Natalie Portman has always had an up and down career, sometime she chooses her roles carefully (for example Garden State) but other times not she’s chooses the odd questionable job (Star War trilogy). After exploding on the scene in 1994 in Luc Besson’s phenomenal
it has taken her almost fifteen years until she has given a perfect performance in the form of Darren Aronofsky’s Black Swan. After playing at the Venice Film festivals and several other film festivals the film has gradually built up momentum until it has finally been realised to the general public, however it definitely is a movie not suited for a lot of audiences despite the BBFC giving it a mere 15 certificate. Leon
The story follows perfectionist ballerina Nine (Natalie Portman) who becomes obsessed with gaining the role of the Swan Princess in the latest performance of
for a highly acclaimed ballet company. With an over baring and controlling mother (Barbara Hershey) and an eccentric director Thomas (Vincent Cassel) the pressure on Nina becomes a heavy burden. After being told time after time that she’s a perfect Swan Queen however lacks the power to play the swans evil twin the Black Swan, Nina begins to descend into madness and the line between what is reality and what’s in her head are drastically blurred. On top of that new competition in the form of free spirited girl Lily (Mila Kunis) comes in to wreak Nina’s new found fame. Or is she? Swan Lake
For a film in which it’s themes of oppression, obsession and perfection have become common ground, Aronofsky handles them excellently as they feel new and fresh. The dark material is handled excellently as the movie becomes unpredictable as we see Nina’s fractured state. It is also hard to pin point a specific genre for the movie, is it a horror? A dancing movie? A psychological thriller? Who knows? Aronofsky rehashes the same themes he showed with The Wrestler (2008) but moves beyond it in almost every way. The stark black and white feel to the movie is both beautiful but at some points menacing. Aronofsky’s themes of self destructions which are see in all his films such as Requiem for a Dream and The Wrestler are once again back as well as his very dark nature which is present towards the end as the horrific third act plays out. The handheld direction is far from Paul Greengrass territory as it reflects Nina’s state of mind and clever camera techniques make the camera invisible around the ballet studios. This is an artistic movie where the director has used modern technology to tell a story rather then avoid one.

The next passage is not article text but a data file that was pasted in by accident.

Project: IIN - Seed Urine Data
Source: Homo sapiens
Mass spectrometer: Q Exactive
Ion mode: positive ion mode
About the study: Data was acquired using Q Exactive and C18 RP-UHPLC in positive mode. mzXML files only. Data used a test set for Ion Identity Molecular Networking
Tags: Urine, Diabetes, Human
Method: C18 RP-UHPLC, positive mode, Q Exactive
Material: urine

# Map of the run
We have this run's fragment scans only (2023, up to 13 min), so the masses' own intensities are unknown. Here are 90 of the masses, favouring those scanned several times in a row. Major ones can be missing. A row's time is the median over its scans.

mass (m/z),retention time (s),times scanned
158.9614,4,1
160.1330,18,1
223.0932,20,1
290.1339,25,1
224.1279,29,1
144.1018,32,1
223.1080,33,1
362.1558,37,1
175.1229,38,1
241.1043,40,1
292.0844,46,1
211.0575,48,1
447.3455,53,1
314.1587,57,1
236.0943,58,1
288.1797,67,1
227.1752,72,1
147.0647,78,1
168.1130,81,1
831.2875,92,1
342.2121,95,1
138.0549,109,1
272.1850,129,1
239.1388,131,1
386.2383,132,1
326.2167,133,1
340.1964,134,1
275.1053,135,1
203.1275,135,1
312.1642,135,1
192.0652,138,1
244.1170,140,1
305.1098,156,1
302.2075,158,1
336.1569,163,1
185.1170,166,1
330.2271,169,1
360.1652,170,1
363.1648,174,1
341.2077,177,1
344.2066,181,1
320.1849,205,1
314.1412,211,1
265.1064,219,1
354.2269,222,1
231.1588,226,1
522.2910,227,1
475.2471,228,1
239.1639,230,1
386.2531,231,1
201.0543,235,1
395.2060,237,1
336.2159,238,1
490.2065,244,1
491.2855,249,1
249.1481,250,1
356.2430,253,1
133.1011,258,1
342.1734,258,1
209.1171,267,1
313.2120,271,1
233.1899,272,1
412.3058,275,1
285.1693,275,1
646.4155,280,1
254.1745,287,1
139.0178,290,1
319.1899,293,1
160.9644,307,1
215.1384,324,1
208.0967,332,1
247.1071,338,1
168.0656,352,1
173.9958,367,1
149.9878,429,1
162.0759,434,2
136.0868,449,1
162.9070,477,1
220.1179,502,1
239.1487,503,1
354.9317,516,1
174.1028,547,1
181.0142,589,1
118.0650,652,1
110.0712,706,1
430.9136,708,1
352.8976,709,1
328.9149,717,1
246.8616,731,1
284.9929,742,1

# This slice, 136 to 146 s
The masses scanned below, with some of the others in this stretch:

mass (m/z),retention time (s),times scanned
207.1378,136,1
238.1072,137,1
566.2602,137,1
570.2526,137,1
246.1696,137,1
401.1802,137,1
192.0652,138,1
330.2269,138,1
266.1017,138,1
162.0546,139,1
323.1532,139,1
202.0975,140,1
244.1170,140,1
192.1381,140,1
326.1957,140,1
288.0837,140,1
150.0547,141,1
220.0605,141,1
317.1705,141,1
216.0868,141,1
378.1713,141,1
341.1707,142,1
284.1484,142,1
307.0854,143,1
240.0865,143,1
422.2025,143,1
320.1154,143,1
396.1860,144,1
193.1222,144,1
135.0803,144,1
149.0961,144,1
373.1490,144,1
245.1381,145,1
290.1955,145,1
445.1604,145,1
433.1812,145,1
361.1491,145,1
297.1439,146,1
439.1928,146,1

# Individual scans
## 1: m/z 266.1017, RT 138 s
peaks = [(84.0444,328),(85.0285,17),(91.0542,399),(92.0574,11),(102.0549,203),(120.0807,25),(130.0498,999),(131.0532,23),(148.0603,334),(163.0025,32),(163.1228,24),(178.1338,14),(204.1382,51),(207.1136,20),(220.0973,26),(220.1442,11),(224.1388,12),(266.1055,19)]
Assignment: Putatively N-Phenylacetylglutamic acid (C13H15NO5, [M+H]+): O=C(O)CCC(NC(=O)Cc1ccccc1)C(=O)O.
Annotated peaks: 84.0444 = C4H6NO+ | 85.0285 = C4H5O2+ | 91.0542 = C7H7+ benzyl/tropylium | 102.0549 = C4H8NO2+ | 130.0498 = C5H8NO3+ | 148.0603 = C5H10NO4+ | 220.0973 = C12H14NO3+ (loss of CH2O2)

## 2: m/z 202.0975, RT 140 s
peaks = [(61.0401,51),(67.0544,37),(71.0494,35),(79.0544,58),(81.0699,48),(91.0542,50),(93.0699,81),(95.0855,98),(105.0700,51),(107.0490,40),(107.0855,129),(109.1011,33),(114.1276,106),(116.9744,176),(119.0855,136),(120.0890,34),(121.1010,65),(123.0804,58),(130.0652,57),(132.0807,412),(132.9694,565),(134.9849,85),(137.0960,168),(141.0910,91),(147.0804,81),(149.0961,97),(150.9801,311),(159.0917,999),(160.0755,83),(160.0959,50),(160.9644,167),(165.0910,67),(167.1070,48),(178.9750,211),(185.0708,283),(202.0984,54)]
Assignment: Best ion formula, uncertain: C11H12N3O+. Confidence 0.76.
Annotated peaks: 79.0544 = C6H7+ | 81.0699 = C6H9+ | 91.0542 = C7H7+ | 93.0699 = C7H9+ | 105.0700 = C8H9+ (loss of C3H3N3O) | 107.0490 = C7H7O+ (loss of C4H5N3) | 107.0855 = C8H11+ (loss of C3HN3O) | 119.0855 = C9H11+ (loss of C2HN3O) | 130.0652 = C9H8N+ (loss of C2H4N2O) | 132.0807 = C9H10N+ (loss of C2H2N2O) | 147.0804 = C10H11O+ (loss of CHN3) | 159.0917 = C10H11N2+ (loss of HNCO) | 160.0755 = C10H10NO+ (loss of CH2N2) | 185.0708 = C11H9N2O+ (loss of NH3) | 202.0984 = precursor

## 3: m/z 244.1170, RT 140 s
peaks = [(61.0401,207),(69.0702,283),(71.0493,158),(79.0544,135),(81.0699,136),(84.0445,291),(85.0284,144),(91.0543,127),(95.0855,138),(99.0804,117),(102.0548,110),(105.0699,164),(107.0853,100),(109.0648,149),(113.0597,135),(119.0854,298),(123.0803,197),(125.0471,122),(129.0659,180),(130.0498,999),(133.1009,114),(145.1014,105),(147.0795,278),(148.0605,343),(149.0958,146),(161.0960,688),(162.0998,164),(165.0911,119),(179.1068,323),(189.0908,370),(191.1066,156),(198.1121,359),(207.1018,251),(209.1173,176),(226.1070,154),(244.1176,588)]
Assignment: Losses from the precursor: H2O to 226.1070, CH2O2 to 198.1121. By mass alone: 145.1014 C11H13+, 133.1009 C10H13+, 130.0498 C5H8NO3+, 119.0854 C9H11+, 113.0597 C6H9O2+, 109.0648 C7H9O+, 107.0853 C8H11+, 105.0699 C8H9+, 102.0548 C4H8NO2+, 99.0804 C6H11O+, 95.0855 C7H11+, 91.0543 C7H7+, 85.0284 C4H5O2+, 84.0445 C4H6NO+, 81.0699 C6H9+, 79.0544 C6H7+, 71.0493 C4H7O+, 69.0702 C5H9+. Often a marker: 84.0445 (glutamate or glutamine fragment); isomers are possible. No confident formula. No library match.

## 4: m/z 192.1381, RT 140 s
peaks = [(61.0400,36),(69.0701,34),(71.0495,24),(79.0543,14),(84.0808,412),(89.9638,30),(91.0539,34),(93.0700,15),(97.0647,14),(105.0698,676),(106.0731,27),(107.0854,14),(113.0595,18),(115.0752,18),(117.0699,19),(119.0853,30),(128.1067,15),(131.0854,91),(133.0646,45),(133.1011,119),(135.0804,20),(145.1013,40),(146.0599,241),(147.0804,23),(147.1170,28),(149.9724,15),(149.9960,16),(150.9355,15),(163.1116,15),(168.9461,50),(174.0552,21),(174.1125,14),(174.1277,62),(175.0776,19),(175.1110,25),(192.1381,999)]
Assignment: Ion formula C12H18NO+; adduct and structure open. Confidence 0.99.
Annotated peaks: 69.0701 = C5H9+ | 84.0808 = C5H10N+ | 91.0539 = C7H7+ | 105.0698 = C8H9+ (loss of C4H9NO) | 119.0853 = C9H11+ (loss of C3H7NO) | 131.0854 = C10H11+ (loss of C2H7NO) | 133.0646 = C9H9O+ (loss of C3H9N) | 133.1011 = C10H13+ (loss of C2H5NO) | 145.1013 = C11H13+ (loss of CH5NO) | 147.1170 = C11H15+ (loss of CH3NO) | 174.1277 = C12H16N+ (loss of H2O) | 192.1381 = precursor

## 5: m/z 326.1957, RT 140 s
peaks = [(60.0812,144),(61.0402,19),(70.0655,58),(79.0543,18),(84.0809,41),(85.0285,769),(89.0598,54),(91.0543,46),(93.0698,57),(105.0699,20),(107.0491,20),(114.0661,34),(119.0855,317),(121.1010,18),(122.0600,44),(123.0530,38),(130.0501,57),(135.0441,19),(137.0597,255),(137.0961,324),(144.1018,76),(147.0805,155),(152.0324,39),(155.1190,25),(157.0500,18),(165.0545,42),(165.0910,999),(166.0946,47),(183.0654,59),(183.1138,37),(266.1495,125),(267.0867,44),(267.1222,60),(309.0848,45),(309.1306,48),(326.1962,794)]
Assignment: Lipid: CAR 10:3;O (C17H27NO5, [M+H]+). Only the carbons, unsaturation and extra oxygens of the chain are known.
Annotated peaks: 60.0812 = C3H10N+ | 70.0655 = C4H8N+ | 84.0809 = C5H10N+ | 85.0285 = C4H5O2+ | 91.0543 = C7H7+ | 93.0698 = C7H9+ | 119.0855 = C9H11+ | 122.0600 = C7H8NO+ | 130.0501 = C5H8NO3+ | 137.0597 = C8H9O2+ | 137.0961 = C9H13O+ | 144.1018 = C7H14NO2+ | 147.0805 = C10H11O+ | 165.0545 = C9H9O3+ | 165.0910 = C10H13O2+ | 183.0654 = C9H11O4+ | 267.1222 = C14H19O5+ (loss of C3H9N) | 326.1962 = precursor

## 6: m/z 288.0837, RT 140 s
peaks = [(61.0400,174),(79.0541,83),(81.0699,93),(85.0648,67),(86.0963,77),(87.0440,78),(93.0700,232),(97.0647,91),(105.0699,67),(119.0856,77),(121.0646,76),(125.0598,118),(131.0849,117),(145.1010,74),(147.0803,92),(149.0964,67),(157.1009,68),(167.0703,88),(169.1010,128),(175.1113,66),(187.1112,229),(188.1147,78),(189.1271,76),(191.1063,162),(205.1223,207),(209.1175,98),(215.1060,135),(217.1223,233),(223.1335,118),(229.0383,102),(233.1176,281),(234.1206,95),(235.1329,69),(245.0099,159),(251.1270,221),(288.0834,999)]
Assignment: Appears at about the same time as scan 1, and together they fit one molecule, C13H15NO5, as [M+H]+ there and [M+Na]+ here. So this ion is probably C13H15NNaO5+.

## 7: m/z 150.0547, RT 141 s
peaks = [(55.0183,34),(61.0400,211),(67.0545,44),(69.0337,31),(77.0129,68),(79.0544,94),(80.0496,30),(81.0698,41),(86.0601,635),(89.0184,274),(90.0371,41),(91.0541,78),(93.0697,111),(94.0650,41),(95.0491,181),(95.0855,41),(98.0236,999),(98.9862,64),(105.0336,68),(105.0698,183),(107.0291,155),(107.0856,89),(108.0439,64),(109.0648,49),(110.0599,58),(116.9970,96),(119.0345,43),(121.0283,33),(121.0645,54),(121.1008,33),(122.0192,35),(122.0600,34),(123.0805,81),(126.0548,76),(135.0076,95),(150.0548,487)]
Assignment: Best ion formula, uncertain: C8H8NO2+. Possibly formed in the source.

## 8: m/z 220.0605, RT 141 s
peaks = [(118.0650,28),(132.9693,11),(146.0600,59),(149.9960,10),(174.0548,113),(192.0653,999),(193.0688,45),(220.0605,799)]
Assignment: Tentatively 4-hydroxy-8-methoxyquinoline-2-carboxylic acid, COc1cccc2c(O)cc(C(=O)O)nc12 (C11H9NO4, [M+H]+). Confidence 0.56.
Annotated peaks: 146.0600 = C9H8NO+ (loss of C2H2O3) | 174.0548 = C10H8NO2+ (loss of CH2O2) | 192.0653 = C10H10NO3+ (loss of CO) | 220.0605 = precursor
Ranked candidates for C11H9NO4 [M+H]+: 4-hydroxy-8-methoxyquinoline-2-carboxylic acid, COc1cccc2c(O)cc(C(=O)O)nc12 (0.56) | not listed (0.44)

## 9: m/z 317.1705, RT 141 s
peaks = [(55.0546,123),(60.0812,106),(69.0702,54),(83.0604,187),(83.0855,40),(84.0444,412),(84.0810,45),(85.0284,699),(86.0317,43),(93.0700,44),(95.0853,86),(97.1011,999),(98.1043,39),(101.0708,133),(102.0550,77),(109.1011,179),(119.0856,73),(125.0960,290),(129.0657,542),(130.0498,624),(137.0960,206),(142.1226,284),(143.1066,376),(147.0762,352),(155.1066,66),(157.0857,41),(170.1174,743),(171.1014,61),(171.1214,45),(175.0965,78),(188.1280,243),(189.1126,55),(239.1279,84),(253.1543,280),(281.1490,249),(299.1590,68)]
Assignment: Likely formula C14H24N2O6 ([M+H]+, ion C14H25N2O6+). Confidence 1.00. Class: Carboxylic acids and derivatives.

It is easy to see how the movie have been compared to The Red Shoes (1948) mixed with the work of David Cronenberg and Dario Argento as Aronofsky shows the beauty but hardships of pursuing your love. The rituals which Randy the Ram religiously went though in The Wrestler are echoed as we see Nina crack bones and modify her ballet shoes like a professional. Portman in fact even took a year out to train in Ballet and is it clearly apparent here as she moves as if she’s being dancing for years,
It has to be said that Portman’s near flawless performance as the fragile performer is incomparable to any female performances in the past year. However she’s doesn’t just steal the show as Vincent Cassel, Mila Kunis and even Wynona Ryder all play significant roles. All the performances are moving and horrifyingly believable.
Black Swan is definitely a movie for certain audiences who can stomach certain scenes which I couldn’t begin to describe without spoiling plot points. It will have anyone turning away at the graphic images which have an artistic beauty to them. And the movies crescendo will leave you emotionally drained and make you doubt your shadow. This definitely won’t be Aronofsky’s swan song however he has set a bar for himself which will be hard to follow.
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